• It has long puzzled me also why Heathcliff is regarded as a romantic hero. Both he and Cathy are, by any reasonable standard, quite mad. Their madness fascinates me, but I can see why something so very odd – for the novel is an oddity – won’t appeal to everyone.But it’s the very oddity that I love: it’s among that handful of works that inhabits that vague borderline between sanity and insanity.

      • Why is Heathcliff regarded as a romantic hero?- this is an easy one. It is because he is a romantic hero in film adaptations of the novel, beginning at least with the 1939 William Wyler film featuring Laurene Olivier and Merle Oberon.

        How do the films make Heathcliff a romantic hero? Another easy one. They omit huge chunks of the novel, including all of Heathcliff’s worst behavior.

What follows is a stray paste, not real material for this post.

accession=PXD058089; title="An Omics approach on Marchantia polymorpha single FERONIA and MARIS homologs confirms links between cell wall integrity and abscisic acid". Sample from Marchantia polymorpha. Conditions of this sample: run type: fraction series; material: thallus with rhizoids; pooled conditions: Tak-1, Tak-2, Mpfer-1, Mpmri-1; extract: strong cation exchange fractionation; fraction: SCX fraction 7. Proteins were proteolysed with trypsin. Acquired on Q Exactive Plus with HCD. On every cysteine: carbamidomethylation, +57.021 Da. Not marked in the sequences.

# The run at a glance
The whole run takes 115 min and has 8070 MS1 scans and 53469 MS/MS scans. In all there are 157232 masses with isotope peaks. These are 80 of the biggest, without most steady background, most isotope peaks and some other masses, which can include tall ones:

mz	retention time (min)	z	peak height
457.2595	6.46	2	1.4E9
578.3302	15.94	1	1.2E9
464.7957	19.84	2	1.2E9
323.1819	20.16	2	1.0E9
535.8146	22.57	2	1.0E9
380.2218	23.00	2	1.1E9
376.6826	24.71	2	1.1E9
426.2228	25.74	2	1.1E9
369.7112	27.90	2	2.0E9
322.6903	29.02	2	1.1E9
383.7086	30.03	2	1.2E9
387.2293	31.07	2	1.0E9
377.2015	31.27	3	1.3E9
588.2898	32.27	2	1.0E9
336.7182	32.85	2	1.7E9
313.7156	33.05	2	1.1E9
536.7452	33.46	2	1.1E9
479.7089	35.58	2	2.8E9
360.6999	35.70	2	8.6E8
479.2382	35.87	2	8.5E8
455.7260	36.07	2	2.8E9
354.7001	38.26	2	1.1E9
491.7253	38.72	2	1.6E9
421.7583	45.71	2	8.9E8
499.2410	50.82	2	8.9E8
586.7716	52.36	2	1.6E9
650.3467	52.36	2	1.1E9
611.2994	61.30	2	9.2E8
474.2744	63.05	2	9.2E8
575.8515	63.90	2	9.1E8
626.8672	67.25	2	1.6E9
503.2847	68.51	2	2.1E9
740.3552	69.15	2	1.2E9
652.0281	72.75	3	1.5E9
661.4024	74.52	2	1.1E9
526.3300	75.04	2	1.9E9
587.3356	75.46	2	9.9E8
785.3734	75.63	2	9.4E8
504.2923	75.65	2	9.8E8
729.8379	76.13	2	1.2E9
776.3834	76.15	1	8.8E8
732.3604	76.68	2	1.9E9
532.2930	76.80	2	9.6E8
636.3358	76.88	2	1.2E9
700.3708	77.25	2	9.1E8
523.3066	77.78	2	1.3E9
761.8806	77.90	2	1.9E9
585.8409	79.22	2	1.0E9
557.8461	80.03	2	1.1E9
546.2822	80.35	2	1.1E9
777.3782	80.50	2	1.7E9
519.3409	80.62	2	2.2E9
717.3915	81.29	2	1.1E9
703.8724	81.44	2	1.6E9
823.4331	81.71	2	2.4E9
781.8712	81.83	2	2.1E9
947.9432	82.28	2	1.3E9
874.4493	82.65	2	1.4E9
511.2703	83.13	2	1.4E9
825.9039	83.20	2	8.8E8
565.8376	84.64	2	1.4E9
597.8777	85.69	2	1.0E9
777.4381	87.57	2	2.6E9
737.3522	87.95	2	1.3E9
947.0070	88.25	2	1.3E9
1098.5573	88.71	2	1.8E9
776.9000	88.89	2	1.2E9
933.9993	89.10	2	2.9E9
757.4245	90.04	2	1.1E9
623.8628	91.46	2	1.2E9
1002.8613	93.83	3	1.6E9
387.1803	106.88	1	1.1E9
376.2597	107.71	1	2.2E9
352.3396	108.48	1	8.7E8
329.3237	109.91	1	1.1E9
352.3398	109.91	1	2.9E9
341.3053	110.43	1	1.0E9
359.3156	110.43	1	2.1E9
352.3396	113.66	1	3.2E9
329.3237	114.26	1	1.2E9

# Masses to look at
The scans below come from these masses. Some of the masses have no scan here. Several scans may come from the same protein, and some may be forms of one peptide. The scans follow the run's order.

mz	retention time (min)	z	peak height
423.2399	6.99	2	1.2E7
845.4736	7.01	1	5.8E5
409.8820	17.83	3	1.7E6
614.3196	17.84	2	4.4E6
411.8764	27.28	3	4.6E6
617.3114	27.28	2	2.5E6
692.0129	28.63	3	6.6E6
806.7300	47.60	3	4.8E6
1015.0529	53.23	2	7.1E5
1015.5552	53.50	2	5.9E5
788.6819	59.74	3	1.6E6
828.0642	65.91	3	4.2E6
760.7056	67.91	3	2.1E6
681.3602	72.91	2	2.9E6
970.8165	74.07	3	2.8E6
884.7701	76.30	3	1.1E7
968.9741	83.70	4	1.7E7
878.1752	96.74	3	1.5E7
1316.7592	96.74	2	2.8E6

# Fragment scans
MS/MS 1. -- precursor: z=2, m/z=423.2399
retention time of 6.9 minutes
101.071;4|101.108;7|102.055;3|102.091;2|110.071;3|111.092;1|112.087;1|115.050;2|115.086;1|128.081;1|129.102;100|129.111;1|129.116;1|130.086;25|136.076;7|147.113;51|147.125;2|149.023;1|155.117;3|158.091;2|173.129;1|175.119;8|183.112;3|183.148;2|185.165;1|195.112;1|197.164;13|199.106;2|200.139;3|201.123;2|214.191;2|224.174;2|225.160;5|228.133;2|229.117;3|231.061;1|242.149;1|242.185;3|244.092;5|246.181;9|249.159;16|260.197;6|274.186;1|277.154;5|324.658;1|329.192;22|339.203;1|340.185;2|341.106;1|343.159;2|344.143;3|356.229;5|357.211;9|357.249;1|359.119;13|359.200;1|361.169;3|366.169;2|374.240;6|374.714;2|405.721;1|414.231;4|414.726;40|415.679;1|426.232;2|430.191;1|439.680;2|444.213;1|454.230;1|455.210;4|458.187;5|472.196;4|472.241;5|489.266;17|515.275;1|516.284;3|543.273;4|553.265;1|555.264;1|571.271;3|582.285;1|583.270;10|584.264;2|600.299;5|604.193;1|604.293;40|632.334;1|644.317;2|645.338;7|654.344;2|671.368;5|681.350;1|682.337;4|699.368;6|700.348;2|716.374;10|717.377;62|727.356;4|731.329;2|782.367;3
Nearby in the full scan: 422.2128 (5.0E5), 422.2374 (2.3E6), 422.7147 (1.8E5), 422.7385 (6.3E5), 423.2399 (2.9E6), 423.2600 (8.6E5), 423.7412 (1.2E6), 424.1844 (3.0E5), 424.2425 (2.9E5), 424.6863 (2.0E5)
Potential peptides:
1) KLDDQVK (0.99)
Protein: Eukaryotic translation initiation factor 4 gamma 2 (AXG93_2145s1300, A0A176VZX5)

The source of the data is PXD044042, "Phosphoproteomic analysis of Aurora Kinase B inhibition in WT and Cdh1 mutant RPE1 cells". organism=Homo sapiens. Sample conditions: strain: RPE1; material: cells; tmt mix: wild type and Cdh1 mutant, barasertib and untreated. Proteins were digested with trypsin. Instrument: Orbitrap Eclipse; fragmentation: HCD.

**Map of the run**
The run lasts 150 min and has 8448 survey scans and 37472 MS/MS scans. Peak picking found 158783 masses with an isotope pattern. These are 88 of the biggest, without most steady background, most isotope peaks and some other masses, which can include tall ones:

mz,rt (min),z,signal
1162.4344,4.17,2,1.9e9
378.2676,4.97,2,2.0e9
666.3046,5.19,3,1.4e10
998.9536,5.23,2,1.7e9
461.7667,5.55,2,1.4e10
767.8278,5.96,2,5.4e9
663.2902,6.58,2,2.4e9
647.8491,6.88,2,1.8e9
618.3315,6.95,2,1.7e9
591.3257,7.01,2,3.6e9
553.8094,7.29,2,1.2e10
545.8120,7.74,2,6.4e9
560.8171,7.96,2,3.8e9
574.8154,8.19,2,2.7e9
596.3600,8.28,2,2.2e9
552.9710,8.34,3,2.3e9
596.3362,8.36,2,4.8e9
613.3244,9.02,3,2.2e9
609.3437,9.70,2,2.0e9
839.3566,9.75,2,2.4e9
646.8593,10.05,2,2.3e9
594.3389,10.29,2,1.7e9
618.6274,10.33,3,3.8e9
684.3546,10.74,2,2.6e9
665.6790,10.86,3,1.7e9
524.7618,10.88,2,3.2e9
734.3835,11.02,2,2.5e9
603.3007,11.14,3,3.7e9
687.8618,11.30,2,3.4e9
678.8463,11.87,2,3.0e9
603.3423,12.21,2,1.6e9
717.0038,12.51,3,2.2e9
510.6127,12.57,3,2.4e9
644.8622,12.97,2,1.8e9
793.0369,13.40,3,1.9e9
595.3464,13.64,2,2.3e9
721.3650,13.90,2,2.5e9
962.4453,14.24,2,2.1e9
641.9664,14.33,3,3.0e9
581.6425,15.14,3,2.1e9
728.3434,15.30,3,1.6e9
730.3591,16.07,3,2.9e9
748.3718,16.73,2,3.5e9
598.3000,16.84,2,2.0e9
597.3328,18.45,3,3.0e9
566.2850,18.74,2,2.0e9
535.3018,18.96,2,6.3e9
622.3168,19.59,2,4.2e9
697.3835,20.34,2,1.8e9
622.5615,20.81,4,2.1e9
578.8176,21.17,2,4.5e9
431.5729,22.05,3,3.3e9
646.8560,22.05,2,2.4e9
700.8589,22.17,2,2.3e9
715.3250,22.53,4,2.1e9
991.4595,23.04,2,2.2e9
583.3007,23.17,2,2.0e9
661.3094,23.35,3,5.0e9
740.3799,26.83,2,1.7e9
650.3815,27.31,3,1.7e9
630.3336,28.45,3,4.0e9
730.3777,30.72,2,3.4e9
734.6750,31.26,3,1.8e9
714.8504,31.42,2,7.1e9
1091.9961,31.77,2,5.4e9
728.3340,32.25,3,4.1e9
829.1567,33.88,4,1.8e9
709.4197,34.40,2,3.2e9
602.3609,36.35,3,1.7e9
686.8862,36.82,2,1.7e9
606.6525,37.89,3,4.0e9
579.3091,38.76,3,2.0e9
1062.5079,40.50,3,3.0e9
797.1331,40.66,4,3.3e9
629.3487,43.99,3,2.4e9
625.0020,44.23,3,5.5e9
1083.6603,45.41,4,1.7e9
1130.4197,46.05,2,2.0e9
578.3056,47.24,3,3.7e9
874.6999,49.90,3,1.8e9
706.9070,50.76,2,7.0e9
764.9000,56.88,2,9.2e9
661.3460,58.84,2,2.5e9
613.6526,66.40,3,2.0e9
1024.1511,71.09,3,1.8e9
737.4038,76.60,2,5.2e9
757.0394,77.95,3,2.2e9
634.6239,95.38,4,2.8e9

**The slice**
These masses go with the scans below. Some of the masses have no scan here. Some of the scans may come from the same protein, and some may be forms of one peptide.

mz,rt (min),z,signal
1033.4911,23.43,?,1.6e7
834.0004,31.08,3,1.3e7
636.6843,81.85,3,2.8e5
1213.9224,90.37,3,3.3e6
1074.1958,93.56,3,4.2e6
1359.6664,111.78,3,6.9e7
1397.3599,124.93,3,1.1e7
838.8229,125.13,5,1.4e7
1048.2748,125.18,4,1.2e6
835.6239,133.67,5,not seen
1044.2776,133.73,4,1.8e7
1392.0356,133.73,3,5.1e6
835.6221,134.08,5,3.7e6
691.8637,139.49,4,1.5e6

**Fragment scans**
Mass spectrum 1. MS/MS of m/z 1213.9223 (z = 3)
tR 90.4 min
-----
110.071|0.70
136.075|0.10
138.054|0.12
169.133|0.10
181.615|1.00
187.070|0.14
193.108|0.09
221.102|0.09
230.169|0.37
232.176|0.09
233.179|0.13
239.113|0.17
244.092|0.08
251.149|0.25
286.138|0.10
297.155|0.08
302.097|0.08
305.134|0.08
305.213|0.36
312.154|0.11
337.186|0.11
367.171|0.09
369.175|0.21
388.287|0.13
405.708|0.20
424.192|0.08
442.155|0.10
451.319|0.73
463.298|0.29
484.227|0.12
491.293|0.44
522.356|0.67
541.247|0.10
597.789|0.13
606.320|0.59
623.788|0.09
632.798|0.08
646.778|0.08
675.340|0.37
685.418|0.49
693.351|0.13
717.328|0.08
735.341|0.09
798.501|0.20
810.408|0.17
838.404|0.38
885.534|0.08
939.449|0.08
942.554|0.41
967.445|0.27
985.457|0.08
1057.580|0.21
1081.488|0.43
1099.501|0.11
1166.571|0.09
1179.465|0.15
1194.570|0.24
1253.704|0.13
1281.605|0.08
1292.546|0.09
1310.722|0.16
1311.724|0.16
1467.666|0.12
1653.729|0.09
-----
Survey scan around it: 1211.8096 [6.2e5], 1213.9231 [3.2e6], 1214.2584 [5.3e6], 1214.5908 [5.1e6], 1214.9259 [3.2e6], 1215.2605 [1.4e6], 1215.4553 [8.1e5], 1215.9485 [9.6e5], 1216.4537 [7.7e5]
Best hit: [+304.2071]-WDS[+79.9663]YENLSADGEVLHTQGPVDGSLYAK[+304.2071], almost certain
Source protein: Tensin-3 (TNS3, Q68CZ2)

5. PS: where did the rant on Indian Lit go?

    Reply

  6. Help me! I’ve become obsessed with a quote I read past without so much as a dog-ear a few nights ago.. On joy, the weight of joy.. the crushing weight of [potential] joy.. >? Something like that. I was taken aback and without a pencil when I came across it’s meaning. It was either Levin reaching union with Kitty; Anna reaching union w/ Vronsky or vice versa.. Sigh

    Reply

    • Hello,

      First of all, I owe you an apology I do try to respond to everyone who posts, but, for reasons can’t quite fathom, I missed out on this one.

      The line you quote sounds as if it could easily come from Anna Karenina, but I honestly can’t remember a line like this, and, having rummaged round the book for a while, can’t really see anything like it. Sorry – I’ve drawn a blank on this one!

      All the best,
      Himadri

      Reply